Quirks & Quarks

How do ducks keep their feet from freezing in cold water?

How do ducks and other water birds keep their feet from freezing?
A female mallard duck on the water of a frozen lake in Toulouse, France. (Pierre-Selim Huard/Wikimedia Commons)

John Wyman from Stoney Creek, Ont. asks: I understand how feathers protect water birds from almost freezing water, but how do they keep their feet from freezing?

Biology professor Erica Nol from Trent University in Peterborough, Ont., says ducks and other water birds adapt to cold weather by using a counter-current heat exchange system between the arteries and veins in their legs. It differs from how mammals keep their body temperature about the same throughout the body. 

In ducks, veins that take blood from the extremities back to the heart, surround the arteries that take blood from the heart and pump it away to the extremities.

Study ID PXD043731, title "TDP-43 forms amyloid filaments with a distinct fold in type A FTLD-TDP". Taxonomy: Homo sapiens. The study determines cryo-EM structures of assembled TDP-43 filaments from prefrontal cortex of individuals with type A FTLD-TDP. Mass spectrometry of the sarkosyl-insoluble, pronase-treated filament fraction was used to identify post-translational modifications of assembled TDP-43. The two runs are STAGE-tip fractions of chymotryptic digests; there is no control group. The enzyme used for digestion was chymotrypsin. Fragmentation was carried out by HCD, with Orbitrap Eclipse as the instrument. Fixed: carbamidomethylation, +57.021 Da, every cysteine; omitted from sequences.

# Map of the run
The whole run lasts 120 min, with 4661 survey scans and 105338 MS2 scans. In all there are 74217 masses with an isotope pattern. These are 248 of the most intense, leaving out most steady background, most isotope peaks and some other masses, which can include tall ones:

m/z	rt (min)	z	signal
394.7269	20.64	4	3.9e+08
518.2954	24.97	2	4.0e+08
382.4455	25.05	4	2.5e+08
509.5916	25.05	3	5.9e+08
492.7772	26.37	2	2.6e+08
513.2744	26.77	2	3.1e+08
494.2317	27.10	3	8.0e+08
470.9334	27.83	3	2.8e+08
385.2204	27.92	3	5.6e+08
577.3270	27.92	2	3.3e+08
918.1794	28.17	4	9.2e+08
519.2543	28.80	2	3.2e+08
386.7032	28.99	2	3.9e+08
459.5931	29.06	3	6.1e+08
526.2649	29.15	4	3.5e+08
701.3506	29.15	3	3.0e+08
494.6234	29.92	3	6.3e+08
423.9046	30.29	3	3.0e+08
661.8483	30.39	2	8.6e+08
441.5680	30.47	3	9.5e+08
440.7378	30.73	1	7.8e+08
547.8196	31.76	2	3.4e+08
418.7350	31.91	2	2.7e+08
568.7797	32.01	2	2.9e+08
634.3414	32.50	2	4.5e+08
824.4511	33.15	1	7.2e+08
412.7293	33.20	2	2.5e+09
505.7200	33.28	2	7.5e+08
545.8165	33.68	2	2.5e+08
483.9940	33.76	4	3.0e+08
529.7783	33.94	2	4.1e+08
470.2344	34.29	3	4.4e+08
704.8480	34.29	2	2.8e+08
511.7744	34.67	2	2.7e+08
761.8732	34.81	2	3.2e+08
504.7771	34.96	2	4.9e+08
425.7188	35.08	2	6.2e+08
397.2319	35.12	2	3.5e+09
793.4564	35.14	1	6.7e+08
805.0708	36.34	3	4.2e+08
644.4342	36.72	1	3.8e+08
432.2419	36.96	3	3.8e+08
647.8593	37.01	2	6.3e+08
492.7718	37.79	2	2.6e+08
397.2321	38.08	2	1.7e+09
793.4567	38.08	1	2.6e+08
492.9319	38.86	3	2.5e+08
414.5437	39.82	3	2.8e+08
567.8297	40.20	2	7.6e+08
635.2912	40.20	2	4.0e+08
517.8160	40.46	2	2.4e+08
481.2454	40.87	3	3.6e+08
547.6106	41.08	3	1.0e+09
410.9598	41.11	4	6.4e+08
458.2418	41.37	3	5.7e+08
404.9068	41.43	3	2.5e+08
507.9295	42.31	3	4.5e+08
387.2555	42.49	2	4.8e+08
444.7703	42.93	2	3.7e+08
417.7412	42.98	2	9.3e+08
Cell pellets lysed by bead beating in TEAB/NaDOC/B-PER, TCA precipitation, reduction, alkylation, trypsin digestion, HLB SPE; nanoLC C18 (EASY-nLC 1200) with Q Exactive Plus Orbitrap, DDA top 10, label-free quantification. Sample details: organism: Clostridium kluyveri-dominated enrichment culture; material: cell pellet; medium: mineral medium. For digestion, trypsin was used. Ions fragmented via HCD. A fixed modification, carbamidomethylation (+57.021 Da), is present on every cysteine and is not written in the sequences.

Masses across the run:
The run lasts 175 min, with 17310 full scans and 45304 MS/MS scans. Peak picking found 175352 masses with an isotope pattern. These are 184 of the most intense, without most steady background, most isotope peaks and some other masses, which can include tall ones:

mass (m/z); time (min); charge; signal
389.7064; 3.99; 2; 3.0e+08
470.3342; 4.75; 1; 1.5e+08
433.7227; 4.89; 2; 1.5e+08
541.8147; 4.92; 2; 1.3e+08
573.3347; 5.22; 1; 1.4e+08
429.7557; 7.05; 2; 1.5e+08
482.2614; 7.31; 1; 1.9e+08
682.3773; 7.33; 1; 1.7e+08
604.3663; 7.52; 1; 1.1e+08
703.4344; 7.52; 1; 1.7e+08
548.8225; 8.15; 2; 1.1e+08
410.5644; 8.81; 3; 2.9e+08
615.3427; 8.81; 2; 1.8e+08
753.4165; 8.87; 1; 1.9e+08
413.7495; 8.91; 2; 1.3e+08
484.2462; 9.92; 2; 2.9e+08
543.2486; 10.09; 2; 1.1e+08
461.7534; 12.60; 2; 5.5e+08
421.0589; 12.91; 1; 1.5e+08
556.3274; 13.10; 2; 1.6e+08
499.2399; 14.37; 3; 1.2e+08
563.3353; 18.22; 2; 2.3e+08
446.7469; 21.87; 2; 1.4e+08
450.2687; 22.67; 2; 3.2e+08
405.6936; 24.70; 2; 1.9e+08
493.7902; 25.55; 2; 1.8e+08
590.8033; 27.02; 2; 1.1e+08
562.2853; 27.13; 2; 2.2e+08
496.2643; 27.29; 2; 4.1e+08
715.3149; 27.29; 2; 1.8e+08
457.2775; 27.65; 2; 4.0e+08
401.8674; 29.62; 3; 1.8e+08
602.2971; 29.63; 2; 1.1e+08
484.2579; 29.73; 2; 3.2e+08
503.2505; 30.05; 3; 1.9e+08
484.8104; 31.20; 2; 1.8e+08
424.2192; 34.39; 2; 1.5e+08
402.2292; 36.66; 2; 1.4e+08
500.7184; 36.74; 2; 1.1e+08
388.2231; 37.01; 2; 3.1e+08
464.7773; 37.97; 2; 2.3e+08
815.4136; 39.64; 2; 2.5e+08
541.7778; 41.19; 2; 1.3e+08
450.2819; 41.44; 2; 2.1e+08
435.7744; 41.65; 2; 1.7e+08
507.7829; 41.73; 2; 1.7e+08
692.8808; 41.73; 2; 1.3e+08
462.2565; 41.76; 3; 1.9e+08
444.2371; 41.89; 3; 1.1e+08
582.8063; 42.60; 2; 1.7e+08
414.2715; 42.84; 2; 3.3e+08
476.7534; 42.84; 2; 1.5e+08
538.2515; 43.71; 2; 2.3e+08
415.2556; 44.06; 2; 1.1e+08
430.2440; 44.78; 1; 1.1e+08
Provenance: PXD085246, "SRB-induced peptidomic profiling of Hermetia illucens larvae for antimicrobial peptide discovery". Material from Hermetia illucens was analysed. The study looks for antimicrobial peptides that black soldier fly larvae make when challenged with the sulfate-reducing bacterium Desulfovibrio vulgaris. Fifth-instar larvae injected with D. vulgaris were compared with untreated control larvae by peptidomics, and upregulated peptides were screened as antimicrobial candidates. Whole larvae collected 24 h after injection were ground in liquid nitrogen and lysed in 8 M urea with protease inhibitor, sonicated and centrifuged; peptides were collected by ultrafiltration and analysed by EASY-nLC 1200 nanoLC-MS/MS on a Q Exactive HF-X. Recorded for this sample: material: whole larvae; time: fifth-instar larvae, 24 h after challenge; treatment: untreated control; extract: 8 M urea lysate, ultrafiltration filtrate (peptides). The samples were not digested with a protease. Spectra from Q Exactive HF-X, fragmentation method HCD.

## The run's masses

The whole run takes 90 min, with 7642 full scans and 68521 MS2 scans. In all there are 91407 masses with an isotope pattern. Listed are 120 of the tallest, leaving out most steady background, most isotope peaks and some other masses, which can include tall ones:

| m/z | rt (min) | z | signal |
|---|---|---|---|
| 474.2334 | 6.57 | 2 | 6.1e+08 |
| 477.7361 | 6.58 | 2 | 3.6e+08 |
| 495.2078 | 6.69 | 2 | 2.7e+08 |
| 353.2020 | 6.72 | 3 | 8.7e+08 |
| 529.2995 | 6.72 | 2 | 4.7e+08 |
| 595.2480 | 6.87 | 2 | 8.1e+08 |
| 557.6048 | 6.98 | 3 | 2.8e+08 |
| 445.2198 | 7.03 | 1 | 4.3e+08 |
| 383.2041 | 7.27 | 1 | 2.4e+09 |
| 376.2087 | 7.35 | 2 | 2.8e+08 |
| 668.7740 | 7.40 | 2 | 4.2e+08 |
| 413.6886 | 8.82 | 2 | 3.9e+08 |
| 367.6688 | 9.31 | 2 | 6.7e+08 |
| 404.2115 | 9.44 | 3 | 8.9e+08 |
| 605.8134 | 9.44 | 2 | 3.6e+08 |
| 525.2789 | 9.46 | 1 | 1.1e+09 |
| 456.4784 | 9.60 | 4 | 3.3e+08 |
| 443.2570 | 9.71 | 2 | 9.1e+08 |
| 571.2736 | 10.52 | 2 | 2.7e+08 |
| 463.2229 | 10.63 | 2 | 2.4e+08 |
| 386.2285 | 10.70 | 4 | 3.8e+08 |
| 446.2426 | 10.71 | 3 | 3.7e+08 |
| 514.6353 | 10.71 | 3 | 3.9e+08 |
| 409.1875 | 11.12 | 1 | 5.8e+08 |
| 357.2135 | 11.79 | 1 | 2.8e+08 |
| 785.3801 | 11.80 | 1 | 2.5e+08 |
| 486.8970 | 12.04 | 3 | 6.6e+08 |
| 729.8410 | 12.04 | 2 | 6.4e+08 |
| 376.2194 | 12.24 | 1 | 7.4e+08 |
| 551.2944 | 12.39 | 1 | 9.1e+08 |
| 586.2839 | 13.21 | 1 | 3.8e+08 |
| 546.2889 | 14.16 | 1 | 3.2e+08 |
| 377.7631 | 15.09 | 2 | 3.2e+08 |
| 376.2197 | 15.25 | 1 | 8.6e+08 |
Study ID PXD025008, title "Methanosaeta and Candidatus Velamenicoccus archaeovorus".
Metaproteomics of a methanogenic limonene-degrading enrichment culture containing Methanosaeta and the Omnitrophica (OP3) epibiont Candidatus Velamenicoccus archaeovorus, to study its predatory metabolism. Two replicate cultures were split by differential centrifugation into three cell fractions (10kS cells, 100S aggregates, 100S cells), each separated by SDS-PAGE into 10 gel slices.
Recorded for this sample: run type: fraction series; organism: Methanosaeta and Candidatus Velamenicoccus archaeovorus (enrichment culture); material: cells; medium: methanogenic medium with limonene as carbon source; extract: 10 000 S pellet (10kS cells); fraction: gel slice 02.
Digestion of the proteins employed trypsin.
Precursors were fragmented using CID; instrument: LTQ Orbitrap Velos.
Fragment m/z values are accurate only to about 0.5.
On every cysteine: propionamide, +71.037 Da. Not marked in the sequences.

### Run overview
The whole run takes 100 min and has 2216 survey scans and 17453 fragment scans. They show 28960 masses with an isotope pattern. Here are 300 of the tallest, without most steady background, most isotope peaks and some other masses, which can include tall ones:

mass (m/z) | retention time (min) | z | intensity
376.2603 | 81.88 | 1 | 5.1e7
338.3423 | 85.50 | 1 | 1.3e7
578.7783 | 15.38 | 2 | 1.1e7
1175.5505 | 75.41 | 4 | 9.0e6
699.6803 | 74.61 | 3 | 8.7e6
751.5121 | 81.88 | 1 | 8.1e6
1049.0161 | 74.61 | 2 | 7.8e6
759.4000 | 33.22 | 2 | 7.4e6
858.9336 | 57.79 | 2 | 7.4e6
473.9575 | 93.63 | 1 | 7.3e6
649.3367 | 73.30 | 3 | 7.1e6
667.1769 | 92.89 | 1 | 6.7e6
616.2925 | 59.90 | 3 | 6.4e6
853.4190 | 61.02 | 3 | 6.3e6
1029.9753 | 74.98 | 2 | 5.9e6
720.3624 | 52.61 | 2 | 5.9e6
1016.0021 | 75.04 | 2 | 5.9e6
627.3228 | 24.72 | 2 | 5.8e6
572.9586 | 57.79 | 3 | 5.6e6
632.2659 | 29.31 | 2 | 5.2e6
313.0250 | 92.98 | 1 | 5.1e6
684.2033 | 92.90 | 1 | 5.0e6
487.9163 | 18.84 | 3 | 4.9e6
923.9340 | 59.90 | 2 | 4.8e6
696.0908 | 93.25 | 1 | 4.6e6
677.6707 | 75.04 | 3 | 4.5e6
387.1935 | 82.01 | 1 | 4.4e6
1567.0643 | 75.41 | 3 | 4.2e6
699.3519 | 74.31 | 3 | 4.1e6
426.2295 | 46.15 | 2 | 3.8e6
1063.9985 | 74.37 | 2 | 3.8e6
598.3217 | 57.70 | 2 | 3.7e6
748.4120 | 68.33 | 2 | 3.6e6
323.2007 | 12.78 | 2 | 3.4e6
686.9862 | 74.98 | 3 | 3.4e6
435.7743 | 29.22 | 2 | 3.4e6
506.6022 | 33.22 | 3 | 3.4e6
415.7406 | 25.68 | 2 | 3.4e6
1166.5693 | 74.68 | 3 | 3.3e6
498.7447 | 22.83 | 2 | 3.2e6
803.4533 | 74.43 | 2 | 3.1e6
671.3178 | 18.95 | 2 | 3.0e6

As the warm blood comes from the heart, it goes through the body and to the extremities, particularly the legs, and encounters veins. The warmth from the blood passes through to the surrounding vein and brings warm blood back to the body cavity.

As the blood enters the legs, it cools quite significantly. The feathered part of bird can be 25 C while the legs dip to 1 C, Nol says. The bird therefore doesn't lose much heat to the environment.

The birds' legs also have tendons and bones instead of muscles and nerves like in mammals, which need more oxygenated blood.